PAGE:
THE World Rankings set for release on 16 September
Seventh annual survey draws on robust new methodology and 13 performance indicators. Phil Baty reports
The date was announced in London this week as further details were revealed of the rankings' new methodology.
Following almost 10 months of intensive consultation, and after detailed input from an expert advisory group of more than 50 international higher education leaders, THE confirmed that it will use 13 individual performance indicators, combined under five broad categories, to create its new rankings.
"The indicators we have chosen will ensure not only that our rankings are the most comprehensive and sophisticated available, but that they will also be the only global rankings that cover all three core missions of a university: teaching, research and knowledge transfer," said Ann Mroz, editor of THE.
"While there is still a very strong set of indicators of research quality, which are essential as nations make cutting-edge research central to their economic strategies, we have also put unprecedented effort into examining institutions' teaching environments."
A new broad category, called "Teaching - the learning environment", will be given a weighting of 30 per cent.
Using five separate indicators, this category will use data on an institution's income, staff-student ratios and undergraduate-postgraduate mix, as well as the results of the first-ever global academic reputation survey examining the quality of teaching.
A further 30 per cent of the final rankings score will be based on another new indicator, "Research - volume, income and reputation".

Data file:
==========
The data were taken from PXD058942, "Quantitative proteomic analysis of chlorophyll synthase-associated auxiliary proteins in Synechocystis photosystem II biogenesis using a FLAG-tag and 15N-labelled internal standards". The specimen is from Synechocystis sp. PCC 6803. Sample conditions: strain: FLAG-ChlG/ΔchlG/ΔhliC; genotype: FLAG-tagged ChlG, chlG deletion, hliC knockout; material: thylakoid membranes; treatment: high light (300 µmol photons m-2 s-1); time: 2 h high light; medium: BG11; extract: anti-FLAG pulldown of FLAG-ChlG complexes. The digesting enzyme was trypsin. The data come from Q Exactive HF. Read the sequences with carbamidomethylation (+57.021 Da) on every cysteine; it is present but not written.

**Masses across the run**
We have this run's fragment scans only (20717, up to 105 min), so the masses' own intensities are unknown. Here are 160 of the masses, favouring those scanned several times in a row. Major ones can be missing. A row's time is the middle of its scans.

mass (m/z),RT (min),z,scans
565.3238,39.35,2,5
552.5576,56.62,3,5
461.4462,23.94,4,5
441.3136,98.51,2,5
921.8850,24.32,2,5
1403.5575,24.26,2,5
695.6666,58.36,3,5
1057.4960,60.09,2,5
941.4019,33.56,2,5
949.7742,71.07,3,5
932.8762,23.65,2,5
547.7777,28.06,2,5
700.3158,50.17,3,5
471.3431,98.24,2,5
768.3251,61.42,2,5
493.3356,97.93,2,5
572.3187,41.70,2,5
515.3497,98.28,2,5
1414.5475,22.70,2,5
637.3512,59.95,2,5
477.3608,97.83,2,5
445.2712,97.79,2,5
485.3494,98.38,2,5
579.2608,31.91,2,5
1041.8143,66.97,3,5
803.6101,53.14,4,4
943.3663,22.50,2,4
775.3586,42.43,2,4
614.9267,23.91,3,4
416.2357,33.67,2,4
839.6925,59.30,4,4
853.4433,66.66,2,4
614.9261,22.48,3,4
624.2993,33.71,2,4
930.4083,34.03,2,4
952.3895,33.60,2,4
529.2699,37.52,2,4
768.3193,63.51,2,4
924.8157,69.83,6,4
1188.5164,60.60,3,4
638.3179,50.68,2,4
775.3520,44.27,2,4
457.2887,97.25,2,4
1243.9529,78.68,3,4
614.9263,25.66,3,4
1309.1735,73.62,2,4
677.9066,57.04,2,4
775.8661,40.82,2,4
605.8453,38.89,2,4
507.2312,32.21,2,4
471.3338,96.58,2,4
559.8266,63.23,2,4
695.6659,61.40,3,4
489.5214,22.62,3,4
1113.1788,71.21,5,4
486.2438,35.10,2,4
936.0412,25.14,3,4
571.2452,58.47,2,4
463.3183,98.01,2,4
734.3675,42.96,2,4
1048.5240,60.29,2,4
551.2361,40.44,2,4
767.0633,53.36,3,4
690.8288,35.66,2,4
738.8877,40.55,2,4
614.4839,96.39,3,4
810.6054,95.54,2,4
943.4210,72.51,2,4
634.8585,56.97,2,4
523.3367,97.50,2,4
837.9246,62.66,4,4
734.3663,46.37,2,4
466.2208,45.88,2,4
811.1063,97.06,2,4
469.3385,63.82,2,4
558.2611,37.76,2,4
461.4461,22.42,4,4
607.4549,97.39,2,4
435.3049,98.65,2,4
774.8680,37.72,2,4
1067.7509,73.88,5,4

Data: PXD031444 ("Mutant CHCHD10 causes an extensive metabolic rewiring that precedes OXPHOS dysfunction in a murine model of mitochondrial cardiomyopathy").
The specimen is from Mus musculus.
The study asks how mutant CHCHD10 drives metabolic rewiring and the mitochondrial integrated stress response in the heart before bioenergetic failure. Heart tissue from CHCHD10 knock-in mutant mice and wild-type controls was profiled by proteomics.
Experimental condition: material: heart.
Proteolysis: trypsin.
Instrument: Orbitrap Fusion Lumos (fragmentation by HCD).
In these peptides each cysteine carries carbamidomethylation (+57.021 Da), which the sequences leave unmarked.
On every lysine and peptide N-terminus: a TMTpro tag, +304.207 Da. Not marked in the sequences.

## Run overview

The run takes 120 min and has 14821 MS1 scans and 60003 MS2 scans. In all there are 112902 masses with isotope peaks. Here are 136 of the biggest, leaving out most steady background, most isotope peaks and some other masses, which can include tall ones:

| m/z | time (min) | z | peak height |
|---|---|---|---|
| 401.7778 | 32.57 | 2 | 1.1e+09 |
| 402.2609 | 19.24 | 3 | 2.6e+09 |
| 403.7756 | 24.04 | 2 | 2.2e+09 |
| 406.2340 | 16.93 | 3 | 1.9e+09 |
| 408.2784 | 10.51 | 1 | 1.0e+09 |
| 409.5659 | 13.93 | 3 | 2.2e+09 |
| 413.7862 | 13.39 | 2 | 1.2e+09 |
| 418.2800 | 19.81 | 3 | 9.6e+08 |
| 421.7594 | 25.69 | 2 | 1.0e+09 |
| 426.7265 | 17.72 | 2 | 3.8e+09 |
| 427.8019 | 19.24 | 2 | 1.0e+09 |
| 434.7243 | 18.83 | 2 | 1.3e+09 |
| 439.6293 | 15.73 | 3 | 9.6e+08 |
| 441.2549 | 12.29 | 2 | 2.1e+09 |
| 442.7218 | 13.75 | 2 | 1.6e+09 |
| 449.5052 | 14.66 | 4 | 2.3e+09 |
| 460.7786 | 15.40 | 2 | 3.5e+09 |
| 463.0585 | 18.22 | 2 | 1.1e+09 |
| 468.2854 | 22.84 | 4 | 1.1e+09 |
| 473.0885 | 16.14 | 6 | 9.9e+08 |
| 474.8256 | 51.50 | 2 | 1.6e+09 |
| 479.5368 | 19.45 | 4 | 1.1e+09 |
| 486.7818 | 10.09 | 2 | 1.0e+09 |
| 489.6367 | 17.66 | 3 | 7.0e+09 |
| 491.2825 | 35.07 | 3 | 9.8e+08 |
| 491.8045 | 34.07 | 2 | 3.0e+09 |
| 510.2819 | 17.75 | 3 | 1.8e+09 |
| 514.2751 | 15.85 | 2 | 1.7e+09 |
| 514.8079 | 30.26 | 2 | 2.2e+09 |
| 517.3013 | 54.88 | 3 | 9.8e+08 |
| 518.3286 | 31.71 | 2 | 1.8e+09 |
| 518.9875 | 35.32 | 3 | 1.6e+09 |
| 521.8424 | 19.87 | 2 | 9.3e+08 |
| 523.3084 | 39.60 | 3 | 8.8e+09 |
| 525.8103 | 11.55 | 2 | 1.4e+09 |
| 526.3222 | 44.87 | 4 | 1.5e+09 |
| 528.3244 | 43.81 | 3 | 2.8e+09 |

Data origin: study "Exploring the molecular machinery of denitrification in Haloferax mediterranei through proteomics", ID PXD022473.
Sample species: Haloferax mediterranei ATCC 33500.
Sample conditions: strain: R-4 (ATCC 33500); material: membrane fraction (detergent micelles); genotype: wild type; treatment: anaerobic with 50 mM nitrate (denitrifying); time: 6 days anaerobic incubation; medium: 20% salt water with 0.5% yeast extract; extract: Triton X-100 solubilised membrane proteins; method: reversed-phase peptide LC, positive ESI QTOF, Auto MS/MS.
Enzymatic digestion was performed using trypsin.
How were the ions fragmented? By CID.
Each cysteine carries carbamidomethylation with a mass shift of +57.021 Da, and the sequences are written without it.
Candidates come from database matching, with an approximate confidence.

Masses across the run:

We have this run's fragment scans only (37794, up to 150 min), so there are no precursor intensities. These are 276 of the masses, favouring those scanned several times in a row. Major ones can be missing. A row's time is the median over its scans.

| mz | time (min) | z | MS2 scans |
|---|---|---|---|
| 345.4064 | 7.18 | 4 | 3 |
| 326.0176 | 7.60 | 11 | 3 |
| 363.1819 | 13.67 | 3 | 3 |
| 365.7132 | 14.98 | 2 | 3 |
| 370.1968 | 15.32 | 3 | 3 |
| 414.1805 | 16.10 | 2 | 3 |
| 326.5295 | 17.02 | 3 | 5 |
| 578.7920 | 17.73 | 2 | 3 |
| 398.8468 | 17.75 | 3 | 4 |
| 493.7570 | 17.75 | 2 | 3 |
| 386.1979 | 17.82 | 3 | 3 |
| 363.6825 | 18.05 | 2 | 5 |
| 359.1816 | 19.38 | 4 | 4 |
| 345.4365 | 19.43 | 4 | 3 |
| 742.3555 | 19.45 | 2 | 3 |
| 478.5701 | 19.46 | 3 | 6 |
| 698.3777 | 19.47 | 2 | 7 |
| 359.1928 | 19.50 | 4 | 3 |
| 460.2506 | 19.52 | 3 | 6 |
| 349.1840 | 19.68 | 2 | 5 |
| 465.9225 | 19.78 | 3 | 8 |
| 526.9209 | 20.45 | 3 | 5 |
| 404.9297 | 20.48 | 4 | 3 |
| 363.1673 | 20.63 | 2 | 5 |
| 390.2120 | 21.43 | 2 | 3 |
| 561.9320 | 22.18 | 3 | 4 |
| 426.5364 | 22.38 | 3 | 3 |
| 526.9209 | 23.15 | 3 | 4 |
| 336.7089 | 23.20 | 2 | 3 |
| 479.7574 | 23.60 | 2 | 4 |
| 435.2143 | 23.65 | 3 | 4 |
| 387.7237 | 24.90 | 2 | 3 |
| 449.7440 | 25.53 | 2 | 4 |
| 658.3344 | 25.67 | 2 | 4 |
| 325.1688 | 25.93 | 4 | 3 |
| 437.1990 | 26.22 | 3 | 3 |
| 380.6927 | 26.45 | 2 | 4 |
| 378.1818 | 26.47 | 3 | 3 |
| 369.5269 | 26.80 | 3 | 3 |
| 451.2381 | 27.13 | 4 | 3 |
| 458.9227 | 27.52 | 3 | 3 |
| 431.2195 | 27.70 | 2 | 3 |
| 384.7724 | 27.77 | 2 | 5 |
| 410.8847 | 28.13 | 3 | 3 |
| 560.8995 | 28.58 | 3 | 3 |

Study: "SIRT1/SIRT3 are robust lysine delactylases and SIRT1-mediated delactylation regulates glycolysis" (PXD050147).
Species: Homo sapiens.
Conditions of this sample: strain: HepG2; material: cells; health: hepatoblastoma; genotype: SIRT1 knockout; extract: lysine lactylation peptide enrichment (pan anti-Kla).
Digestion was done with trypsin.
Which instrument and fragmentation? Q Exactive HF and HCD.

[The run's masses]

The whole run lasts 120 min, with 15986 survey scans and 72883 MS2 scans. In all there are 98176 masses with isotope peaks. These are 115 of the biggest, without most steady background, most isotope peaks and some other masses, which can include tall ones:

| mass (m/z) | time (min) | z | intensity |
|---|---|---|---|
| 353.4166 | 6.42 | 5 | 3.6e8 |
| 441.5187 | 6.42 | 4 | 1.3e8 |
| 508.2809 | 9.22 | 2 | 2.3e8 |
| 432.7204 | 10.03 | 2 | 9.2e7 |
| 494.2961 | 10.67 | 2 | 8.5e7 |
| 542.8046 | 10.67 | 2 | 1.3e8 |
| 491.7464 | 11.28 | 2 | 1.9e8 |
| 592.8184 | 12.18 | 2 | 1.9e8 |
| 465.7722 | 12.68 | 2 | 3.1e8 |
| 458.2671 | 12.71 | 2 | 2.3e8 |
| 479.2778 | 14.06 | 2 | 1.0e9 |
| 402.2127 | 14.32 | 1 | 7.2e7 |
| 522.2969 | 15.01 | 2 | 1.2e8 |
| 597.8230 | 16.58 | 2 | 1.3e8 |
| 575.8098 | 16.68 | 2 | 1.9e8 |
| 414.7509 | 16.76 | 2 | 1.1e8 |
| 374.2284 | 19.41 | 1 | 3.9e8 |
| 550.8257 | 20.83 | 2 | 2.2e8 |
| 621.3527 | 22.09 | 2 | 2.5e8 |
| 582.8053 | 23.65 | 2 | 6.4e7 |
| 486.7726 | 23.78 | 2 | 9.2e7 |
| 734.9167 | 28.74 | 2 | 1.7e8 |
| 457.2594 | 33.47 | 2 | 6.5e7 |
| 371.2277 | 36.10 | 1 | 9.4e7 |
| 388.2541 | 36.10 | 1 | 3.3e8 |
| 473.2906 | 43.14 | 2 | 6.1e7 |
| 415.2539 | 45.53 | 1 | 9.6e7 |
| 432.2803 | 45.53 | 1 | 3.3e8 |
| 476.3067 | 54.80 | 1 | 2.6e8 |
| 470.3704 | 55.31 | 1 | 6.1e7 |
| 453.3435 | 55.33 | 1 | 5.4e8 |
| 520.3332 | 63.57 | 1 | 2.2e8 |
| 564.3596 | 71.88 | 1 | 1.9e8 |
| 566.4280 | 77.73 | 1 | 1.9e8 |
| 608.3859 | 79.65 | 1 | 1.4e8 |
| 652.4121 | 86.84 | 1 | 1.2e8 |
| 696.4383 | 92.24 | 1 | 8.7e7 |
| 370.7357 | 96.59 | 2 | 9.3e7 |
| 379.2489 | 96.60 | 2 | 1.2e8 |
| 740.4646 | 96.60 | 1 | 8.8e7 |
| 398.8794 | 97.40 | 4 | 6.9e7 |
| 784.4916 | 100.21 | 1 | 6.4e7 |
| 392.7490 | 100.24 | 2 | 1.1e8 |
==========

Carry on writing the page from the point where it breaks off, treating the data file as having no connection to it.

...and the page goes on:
This category will use four separate indicators, including data on research income, research output (measured by publications in leading peer-reviewed journals) and the results of the academic reputation survey relating to research.
The highest-weighted category is "Citations - research influence".
This category will examine a university's research influence, measured by the number of times its published work is cited in other academics' papers.
Based on the 12,000 journals indexed by Thomson Reuters' Web of Science, and taken over a five-year period, the citations data will be normalised to take account of different volumes of citations between disciplines.
Reflecting the high levels of correlation between citations data and research excellence, this category will be given a weighting of 32.5 per cent.
A fourth category, "International mix - staff and students", will use data on the proportion of international staff and students on campus. This indicator will be given a 5 per cent weighting.
Knowledge transfer activities will be reflected in "Industry income - innovation", a new category worth 2.5 per cent of the total rankings score. This will be based on just one measure in 2010 - research income from industry.
Ms Mroz said the methodology "takes a radical new approach that builds on seven years' experience in the rankings business, backed by the wide pool of global expertise to which we have access. The major changes we've made will mean that the rankings will set the global agenda more than ever before.
"We will give the most accurate picture yet of the global higher education hierarchy at a time of extraordinary change."
For the latest World University Rankings news, debate and social networking, see www.timeshighereducation.co.uk/worlduniversityrankings2010.